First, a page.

Independent Spotlight is a continuing series on Stewart’s blog. The series revolves around independent artists and bands sending their music to Brett to review. No band is promised a positive review, and all music is reviewed honestly in an effort to better independent music.
In this evening’s edition of the Independent Spotlight, I delve into Imre Meszaros’ latest tune, ‘Father.’ The independent singer songwriter works under the moniker of Athmoss, so I’ll refer to him as such throughout this piece. The track, performed entirely by Athmoss, is a tribute to his late father who passed away last year. Let’s talk about the song, and in particular, the ‘piano version’ of the release.
‘Father’ boasts stunningly beautiful instrumentation, something that accents Athmoss absolutely wonderfully. The creative decision to have sparse, but elegant instrumentation was the right one. Aside from a few sporadic string sections that rise and fall in harmony, the piece is performed entirely on piano. This leaves Athmoss in the center and focus of the piece. With such a personal, emotional tune, this was the proper composition and production choice for a variety of reasons.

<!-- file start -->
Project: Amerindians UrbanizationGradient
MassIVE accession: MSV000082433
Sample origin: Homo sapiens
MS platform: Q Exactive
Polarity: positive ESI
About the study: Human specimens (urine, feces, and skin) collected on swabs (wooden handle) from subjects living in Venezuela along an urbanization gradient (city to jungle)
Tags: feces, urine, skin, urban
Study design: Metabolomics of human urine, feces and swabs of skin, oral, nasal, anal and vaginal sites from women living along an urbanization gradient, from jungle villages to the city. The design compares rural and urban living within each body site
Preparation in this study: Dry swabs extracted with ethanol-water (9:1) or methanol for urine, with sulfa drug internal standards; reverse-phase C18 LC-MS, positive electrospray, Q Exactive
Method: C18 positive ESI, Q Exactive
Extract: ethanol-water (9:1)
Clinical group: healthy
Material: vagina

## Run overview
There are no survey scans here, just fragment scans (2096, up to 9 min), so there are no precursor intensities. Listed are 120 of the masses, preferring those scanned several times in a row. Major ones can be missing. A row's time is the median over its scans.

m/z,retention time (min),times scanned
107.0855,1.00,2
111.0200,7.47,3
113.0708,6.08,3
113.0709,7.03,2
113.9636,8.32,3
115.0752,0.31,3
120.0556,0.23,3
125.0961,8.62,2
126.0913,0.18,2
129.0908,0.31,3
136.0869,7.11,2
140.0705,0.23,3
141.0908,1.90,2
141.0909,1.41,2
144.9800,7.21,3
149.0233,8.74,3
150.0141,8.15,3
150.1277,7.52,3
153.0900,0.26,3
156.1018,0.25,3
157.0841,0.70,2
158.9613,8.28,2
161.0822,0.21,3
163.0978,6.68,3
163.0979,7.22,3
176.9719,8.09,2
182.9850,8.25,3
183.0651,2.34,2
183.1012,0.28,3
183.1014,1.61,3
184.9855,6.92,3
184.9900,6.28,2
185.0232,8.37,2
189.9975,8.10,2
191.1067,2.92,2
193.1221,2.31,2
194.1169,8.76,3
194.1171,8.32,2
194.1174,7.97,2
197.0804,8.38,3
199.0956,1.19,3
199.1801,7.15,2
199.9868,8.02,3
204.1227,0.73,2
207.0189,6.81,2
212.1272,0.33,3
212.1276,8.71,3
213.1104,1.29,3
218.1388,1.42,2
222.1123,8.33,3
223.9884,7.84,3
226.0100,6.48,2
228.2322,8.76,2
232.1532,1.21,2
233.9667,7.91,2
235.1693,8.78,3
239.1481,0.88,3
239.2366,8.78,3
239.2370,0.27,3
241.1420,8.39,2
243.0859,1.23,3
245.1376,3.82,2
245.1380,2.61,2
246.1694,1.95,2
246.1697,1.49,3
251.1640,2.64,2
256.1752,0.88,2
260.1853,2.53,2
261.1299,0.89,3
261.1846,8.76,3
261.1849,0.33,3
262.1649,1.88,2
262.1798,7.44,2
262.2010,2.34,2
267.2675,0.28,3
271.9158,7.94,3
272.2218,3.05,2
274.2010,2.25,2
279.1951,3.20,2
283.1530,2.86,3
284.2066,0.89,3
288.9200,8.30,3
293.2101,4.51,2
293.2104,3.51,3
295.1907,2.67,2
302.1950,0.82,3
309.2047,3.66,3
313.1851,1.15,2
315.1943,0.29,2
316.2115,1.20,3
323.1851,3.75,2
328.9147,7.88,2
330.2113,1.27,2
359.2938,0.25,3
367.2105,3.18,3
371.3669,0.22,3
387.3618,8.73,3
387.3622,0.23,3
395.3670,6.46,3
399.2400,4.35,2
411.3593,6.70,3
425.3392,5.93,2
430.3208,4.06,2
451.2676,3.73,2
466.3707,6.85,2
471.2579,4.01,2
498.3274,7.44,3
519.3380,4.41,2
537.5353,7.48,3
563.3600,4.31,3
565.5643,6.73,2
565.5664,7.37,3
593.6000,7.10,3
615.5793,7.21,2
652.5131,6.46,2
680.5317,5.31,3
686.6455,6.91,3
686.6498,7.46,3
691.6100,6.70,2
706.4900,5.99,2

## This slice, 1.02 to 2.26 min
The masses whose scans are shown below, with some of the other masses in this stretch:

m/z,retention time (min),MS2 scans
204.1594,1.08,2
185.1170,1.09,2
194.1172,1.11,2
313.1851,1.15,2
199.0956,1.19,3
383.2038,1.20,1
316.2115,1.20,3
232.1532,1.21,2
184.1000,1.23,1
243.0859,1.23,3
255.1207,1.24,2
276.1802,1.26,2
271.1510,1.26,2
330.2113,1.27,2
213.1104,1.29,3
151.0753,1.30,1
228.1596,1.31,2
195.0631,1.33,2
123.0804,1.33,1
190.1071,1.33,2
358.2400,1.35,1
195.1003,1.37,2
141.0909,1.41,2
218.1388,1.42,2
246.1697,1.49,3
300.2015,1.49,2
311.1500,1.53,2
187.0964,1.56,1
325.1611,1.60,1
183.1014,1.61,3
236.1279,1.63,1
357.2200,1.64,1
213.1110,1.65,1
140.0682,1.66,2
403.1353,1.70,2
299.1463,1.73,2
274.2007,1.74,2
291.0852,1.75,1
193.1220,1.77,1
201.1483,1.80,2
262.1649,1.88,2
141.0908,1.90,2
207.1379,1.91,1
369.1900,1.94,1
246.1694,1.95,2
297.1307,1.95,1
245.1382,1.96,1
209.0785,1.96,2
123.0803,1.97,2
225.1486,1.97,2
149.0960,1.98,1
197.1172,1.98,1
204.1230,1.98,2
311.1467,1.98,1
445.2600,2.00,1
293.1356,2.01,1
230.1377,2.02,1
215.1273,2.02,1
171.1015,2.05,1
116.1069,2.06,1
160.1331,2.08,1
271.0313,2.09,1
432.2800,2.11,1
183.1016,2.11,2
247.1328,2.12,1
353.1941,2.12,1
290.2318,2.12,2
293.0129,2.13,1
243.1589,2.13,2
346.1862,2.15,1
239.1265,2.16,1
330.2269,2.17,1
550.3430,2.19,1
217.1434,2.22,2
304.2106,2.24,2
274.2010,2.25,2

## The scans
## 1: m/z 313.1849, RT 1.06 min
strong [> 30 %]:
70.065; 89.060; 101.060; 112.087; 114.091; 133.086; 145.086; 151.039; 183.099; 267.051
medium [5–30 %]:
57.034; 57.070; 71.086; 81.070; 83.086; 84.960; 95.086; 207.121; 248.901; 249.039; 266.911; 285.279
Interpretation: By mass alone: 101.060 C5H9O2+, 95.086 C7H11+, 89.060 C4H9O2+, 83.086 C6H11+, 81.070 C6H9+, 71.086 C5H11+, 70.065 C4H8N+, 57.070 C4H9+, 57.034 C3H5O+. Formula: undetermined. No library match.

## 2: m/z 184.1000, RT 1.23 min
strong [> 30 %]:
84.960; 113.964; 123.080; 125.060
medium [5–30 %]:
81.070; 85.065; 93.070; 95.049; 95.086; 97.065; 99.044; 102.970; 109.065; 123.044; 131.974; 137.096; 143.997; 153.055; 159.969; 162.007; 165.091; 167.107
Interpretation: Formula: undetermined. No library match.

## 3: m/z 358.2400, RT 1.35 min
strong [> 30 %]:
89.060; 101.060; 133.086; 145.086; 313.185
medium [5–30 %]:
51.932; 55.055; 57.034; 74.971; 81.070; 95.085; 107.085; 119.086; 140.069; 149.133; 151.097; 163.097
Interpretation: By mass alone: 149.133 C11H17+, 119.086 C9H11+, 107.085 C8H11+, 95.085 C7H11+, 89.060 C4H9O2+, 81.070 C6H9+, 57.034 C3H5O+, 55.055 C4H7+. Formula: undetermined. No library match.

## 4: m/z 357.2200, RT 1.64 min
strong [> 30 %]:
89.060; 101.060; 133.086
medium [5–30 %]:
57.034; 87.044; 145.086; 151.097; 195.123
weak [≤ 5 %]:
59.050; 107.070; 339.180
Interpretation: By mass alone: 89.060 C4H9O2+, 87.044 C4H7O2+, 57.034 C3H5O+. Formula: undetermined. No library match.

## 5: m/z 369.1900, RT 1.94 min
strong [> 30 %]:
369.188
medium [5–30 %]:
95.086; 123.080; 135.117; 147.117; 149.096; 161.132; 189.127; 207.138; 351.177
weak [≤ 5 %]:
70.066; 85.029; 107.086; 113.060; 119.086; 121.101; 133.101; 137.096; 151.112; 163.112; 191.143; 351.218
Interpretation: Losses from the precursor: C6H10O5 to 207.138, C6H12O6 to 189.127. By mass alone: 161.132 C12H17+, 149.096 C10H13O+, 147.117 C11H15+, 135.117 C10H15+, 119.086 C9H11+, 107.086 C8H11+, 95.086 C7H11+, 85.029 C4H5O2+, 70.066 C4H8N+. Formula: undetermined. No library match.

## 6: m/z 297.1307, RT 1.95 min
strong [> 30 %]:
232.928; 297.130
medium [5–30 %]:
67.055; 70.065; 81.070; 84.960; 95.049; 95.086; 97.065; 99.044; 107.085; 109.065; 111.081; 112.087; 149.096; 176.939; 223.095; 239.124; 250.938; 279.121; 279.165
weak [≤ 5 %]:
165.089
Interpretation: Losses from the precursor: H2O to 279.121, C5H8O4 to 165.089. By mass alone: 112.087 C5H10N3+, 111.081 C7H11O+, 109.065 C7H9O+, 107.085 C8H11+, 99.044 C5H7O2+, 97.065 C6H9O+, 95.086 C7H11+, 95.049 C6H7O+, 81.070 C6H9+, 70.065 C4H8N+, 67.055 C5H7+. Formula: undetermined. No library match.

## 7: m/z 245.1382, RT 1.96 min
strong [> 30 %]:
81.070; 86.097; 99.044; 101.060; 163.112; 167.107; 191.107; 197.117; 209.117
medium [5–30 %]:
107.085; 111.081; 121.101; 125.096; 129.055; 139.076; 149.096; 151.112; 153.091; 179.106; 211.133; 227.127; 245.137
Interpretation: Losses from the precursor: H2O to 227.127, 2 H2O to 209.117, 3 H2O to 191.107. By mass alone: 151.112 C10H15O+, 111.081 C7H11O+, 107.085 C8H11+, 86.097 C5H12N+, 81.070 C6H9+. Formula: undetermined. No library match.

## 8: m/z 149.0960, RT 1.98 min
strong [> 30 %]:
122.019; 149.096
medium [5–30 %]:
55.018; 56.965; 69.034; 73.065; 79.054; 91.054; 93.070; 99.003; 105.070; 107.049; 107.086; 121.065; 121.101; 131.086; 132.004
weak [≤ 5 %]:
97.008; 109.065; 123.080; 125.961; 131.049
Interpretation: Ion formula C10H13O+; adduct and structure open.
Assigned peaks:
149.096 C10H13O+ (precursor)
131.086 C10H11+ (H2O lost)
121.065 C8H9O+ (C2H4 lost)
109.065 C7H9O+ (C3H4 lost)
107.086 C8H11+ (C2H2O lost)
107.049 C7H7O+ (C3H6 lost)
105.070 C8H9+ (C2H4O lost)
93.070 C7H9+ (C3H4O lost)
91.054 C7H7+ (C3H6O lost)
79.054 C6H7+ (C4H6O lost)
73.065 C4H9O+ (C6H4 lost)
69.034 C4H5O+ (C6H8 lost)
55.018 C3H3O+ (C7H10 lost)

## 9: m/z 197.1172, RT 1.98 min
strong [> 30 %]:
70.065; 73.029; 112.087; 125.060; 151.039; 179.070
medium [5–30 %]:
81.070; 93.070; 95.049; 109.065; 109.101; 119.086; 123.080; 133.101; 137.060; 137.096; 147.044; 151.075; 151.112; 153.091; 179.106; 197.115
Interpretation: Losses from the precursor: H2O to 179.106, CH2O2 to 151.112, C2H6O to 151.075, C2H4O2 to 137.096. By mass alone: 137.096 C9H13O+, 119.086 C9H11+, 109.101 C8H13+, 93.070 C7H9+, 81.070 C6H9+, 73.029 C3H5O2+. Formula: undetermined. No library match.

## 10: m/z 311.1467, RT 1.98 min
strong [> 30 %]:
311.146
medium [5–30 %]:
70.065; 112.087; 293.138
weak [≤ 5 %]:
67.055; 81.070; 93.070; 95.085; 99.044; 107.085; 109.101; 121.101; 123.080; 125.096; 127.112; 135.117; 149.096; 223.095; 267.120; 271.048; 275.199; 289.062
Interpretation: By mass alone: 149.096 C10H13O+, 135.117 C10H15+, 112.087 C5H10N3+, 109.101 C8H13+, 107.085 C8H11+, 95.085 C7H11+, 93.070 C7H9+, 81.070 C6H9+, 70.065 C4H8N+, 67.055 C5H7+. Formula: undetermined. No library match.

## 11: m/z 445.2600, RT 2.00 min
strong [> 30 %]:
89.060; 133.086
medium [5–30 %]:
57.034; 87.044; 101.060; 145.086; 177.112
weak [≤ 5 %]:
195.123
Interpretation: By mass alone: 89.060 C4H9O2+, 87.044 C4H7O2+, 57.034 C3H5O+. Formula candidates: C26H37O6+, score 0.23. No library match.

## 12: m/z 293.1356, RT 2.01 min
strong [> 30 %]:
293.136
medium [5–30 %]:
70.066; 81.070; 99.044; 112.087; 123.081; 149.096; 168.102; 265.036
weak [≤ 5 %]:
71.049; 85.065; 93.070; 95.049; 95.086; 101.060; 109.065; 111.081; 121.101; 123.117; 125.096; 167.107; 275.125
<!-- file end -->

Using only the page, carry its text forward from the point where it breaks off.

Athmoss’ lyricism begins as simplistic as his instrumentation: gone are the carefree days of youth. With them, adulthood has been a bit of a mixed bag. Athmoss introspectively muses about the kind of man he is and wants to be, but remains resolute in the idea that his father was a great one. Athmoss attributes his father for inspiring him, introducing him to music, and carrying him through hard times. It’s touching, and Athmoss handles the subject matter so well, which is great, because these tracks can have their heart in the right place and still come out riddled in cliche.
Fathers, mothers, and eventual fatherhood and motherhood have produced some of the greatest songs ever. From Paul McCartney and John Lennon musing about their mothers in ‘Let it Be’ and ‘Julia’ to a modern day Kanye West partnering with the former to write a song about his own fatherhood, ‘Only One,’ parents and the act of becoming one prove poignant subject matter. Athmoss’ take on honoring his father is admirable and well executed, extending a legacy of soft, loving takes on parents in song.